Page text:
Conflicting claimsBy Gerson Perry
Feb. 24, 2000
Gold has not brought wealth, only poison to Europe’s rivers. The worst environmental crisis since Chernobyl is creating an international dispute over who is ultimately responsible and the extent of environmental damage caused by the cyanide spill at a gold mine in Baia Mare, Romania on January 30.
Nearly three weeks after the incident Romania finally acknowledged on February 17 the magnitude of pollution caused by the cyanide spill. The spill poisoned rivers in Romania, Hungary, and Yugoslavia, killing thousands of fish in its wake as it moved first along the Tisza river and then along the Danube.
Environment Minister Romica Tomescu said Romania "did not ever want to hide or play down the magnitude of the accident."
The Australian company, Esmeralda Exploration, which owns 50 per cent of the Baia Mare mine, has reportedly admitted that the lake which contains the mine’s poison waste had overflowed because of heavy rains, but accused officials along the Tisza of exaggerating its effect.
The company continues to deny responsibility for the cyanide spill. Its chairman said there is no conclusive proof that the company is to blame.
"There is no evidence to confirm that the contamination and the damage said to have been caused is as a result of the tailings dam overflow at Baia Mare," said Brett Montgomery in a statement to the Australian Stock Exchange.
"There is great unanimity that the polluter pays," said EU Commissioner Margot Wallstrom, who was in Szolnok last week to inspect the Tisza.
Wallstrom, the first high-ranking EU official to visit the area, indicated the EU would reallocate funds, apparently for the cleanup of the widespread pollution of rivers in the affected countries.
However, Wallstrom said the EU would not get involved in efforts by Hungary, Romania and other countries to recover damages. She only said the EU was supportive of efforts to obtain compensation, which could run into millions of dollars.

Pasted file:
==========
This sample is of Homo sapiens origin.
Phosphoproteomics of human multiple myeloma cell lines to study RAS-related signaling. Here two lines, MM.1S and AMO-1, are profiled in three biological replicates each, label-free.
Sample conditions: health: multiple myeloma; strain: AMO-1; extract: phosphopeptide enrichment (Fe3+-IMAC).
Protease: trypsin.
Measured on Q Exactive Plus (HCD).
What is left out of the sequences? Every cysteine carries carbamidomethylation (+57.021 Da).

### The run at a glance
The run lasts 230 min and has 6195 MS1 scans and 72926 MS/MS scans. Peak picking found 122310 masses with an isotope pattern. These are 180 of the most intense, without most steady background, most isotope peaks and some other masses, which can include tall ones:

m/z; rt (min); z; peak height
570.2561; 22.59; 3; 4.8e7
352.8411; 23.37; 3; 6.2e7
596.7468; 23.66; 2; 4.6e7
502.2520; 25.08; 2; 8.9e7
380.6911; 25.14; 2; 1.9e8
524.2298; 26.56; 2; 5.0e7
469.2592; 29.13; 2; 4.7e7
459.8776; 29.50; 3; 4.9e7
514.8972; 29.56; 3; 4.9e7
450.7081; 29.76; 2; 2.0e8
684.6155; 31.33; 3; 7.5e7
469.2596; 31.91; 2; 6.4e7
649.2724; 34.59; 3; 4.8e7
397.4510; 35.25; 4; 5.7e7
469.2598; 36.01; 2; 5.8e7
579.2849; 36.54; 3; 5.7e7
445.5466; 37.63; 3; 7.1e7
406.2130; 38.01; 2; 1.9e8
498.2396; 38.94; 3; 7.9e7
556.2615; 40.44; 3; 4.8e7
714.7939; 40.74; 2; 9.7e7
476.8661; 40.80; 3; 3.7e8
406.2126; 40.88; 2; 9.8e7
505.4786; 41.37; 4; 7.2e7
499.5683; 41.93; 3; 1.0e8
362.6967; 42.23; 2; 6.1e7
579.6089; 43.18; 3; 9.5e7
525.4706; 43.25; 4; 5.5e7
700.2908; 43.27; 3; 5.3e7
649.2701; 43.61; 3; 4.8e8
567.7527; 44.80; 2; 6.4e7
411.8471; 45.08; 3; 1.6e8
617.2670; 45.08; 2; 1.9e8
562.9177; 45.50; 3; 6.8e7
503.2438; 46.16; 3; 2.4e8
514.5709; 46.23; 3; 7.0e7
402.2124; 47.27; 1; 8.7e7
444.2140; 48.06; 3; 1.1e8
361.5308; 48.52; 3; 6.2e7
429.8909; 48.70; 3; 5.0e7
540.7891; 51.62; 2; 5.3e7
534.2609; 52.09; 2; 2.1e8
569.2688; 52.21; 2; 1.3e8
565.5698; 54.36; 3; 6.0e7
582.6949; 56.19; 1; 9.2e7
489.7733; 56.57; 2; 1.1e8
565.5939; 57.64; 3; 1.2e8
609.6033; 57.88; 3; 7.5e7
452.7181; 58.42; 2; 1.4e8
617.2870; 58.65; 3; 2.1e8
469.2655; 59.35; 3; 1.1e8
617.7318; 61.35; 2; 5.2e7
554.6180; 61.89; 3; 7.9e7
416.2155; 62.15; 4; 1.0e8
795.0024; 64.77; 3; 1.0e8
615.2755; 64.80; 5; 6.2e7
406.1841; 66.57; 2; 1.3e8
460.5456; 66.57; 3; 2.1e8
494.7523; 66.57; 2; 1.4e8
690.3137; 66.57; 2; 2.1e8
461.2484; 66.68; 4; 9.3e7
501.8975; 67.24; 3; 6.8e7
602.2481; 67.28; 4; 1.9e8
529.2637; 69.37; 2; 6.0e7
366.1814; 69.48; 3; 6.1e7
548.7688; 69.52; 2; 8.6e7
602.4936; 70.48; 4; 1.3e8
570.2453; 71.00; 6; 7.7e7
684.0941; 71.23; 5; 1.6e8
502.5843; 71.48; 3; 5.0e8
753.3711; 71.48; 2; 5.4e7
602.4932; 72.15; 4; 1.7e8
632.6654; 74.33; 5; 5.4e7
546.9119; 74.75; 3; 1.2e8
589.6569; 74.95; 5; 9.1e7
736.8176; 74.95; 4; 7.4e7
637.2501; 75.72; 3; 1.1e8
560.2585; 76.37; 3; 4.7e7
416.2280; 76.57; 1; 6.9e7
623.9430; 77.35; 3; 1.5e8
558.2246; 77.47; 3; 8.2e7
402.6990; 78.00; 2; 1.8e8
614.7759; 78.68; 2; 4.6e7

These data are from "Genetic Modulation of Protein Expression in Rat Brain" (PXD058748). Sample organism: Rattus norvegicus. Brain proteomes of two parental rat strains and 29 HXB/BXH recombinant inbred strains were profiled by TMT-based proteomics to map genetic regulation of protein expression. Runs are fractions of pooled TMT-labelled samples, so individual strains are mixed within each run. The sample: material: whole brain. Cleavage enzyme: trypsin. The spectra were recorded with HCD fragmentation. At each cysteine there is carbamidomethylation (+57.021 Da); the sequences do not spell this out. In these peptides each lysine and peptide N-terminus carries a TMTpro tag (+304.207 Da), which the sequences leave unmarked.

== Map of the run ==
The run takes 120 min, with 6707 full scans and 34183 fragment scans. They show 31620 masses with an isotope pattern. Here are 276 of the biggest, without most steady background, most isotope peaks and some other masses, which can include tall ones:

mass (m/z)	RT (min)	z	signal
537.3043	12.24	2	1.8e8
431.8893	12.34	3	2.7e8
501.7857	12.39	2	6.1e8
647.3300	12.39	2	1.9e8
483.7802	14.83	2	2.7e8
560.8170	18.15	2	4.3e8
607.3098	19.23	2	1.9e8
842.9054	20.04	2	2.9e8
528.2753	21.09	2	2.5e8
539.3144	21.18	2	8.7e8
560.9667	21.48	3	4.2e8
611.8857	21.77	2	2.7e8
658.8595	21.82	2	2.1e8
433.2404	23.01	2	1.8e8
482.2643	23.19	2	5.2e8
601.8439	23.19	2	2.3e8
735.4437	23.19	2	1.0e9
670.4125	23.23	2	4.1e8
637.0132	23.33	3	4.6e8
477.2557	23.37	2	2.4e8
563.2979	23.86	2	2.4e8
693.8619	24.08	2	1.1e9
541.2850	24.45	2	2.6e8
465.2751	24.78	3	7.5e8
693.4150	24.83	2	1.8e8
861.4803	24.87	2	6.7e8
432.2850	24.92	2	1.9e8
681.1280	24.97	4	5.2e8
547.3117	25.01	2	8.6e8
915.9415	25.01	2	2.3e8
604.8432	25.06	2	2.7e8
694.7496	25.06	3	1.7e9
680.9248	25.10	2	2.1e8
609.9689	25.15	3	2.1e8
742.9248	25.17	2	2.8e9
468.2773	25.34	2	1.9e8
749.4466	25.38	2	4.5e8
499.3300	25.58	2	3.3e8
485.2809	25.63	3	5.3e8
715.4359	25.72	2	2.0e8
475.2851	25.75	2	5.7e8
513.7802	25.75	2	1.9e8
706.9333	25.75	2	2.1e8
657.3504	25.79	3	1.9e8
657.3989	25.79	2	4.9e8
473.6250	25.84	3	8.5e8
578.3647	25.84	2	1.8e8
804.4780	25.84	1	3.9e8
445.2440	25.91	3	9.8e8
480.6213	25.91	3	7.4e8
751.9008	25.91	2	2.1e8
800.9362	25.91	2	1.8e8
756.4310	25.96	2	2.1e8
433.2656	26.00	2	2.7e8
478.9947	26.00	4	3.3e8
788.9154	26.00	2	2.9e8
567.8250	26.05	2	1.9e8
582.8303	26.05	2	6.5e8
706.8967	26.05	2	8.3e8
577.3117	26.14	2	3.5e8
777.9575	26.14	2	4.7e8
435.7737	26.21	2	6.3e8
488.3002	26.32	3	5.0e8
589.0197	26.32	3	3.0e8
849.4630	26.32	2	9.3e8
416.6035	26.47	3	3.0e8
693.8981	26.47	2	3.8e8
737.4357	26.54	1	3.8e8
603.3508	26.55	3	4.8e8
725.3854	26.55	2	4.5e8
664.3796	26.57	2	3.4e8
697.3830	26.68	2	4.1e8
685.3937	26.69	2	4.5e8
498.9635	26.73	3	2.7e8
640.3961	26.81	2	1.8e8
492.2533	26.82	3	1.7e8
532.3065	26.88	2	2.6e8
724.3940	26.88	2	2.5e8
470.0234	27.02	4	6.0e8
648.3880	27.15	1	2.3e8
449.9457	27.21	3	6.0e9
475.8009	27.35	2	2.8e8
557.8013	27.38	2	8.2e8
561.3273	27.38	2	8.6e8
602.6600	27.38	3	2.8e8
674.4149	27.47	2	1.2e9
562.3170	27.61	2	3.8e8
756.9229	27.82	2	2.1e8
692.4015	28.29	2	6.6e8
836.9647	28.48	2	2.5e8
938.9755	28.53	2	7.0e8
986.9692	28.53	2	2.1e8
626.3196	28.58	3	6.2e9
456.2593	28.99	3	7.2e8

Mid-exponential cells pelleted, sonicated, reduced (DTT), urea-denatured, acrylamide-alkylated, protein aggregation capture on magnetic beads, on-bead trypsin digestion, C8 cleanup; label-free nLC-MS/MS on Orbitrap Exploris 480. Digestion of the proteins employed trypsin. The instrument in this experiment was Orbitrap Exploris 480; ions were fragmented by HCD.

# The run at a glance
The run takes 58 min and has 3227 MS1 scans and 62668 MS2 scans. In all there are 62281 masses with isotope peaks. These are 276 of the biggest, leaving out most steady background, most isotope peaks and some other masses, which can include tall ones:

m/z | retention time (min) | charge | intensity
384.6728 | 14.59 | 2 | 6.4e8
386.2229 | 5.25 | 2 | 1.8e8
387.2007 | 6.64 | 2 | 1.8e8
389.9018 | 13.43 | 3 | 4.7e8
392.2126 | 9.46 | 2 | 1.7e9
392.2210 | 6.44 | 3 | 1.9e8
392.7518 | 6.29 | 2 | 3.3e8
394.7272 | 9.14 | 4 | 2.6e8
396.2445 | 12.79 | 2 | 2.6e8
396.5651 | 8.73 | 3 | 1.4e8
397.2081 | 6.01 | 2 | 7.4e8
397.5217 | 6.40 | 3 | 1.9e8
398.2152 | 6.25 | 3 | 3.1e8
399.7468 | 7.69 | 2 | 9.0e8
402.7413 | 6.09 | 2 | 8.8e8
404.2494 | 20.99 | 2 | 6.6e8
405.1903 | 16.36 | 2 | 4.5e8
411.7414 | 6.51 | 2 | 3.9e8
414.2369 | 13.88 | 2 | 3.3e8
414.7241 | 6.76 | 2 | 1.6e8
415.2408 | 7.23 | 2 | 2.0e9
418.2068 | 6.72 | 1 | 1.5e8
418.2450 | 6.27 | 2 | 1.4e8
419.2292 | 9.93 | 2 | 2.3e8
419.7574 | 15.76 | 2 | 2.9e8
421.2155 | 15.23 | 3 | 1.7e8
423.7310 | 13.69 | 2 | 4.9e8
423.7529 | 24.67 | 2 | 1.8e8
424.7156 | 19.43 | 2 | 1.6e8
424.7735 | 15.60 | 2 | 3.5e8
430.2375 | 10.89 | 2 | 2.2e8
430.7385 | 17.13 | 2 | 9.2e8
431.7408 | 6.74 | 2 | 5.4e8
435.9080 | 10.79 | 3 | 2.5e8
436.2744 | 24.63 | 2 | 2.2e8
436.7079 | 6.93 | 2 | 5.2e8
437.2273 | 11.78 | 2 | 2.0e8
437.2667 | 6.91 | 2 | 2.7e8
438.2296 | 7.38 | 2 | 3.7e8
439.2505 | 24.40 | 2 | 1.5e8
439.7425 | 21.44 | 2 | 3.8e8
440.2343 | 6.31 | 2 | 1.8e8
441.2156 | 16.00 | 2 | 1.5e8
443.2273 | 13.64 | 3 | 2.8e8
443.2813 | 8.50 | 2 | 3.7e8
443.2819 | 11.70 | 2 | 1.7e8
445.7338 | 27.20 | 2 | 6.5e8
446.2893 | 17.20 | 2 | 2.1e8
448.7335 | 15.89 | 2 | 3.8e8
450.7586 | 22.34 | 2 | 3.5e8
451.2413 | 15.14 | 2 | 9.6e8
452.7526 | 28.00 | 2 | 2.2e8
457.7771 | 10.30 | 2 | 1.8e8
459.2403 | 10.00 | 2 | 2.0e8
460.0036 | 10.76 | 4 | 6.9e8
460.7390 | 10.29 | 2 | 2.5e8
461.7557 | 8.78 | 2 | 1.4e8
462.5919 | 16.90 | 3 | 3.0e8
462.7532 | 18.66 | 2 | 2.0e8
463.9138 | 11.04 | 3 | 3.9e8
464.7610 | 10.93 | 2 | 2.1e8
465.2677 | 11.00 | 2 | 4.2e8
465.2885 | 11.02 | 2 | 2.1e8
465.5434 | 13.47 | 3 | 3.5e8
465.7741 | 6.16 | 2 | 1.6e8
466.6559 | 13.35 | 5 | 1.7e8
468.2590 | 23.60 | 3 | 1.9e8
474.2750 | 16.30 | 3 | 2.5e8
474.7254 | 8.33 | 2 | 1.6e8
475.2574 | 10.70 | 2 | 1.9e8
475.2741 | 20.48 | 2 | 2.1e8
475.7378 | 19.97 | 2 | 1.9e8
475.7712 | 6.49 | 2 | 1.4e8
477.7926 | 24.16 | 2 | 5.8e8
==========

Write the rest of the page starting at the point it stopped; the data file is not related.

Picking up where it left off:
If the case is taken to court, the issue of a possible design flaw in the dam could determine whether the Australian company is ultimately responsible for damages.
Chris Codrington, of the Perth-based Esmeralda Explorations company in an interview with Radio Free Europe said that the dam stayed intact.
This contrasted with a statement by the Romanian environmental ministry, who earlier said melting snow ruptured the dam and caused a breech in the structure that was 25 meters wide.
Ministry spokeswoman Carla Chivu told reporters that the rupture was repaired by Romanian state employees.
Anton Vlad, state secretary in the Romanian Environment Ministry, told reporters, "The Romanian state cannot blame the spill on the (mining) plant before we assess the full results of the tests".
Meanwhile, in a sign of increasing tensions between Hungary and Romania unidentified vandals threw tins of fish at the Romanian Embassy in Budapest, shattering several windows.
In addition, Hungarian Environment Minister Pál Pepó said last week that the preliminary estimate of dead fish in Hungary was about 110 tonnes and called the poisoning "the biggest (environmental) accident in the history of Hungary".
His statement was challenged by Petre Marinescu, head of the Romanian state water company, who said the fish had died not because of the cyanide concentration in the water but because of substances used afterward to neutralize the chemical.
One positive piece of news amid all the conflicting claims is that Australia has announced it would help clean up the rivers.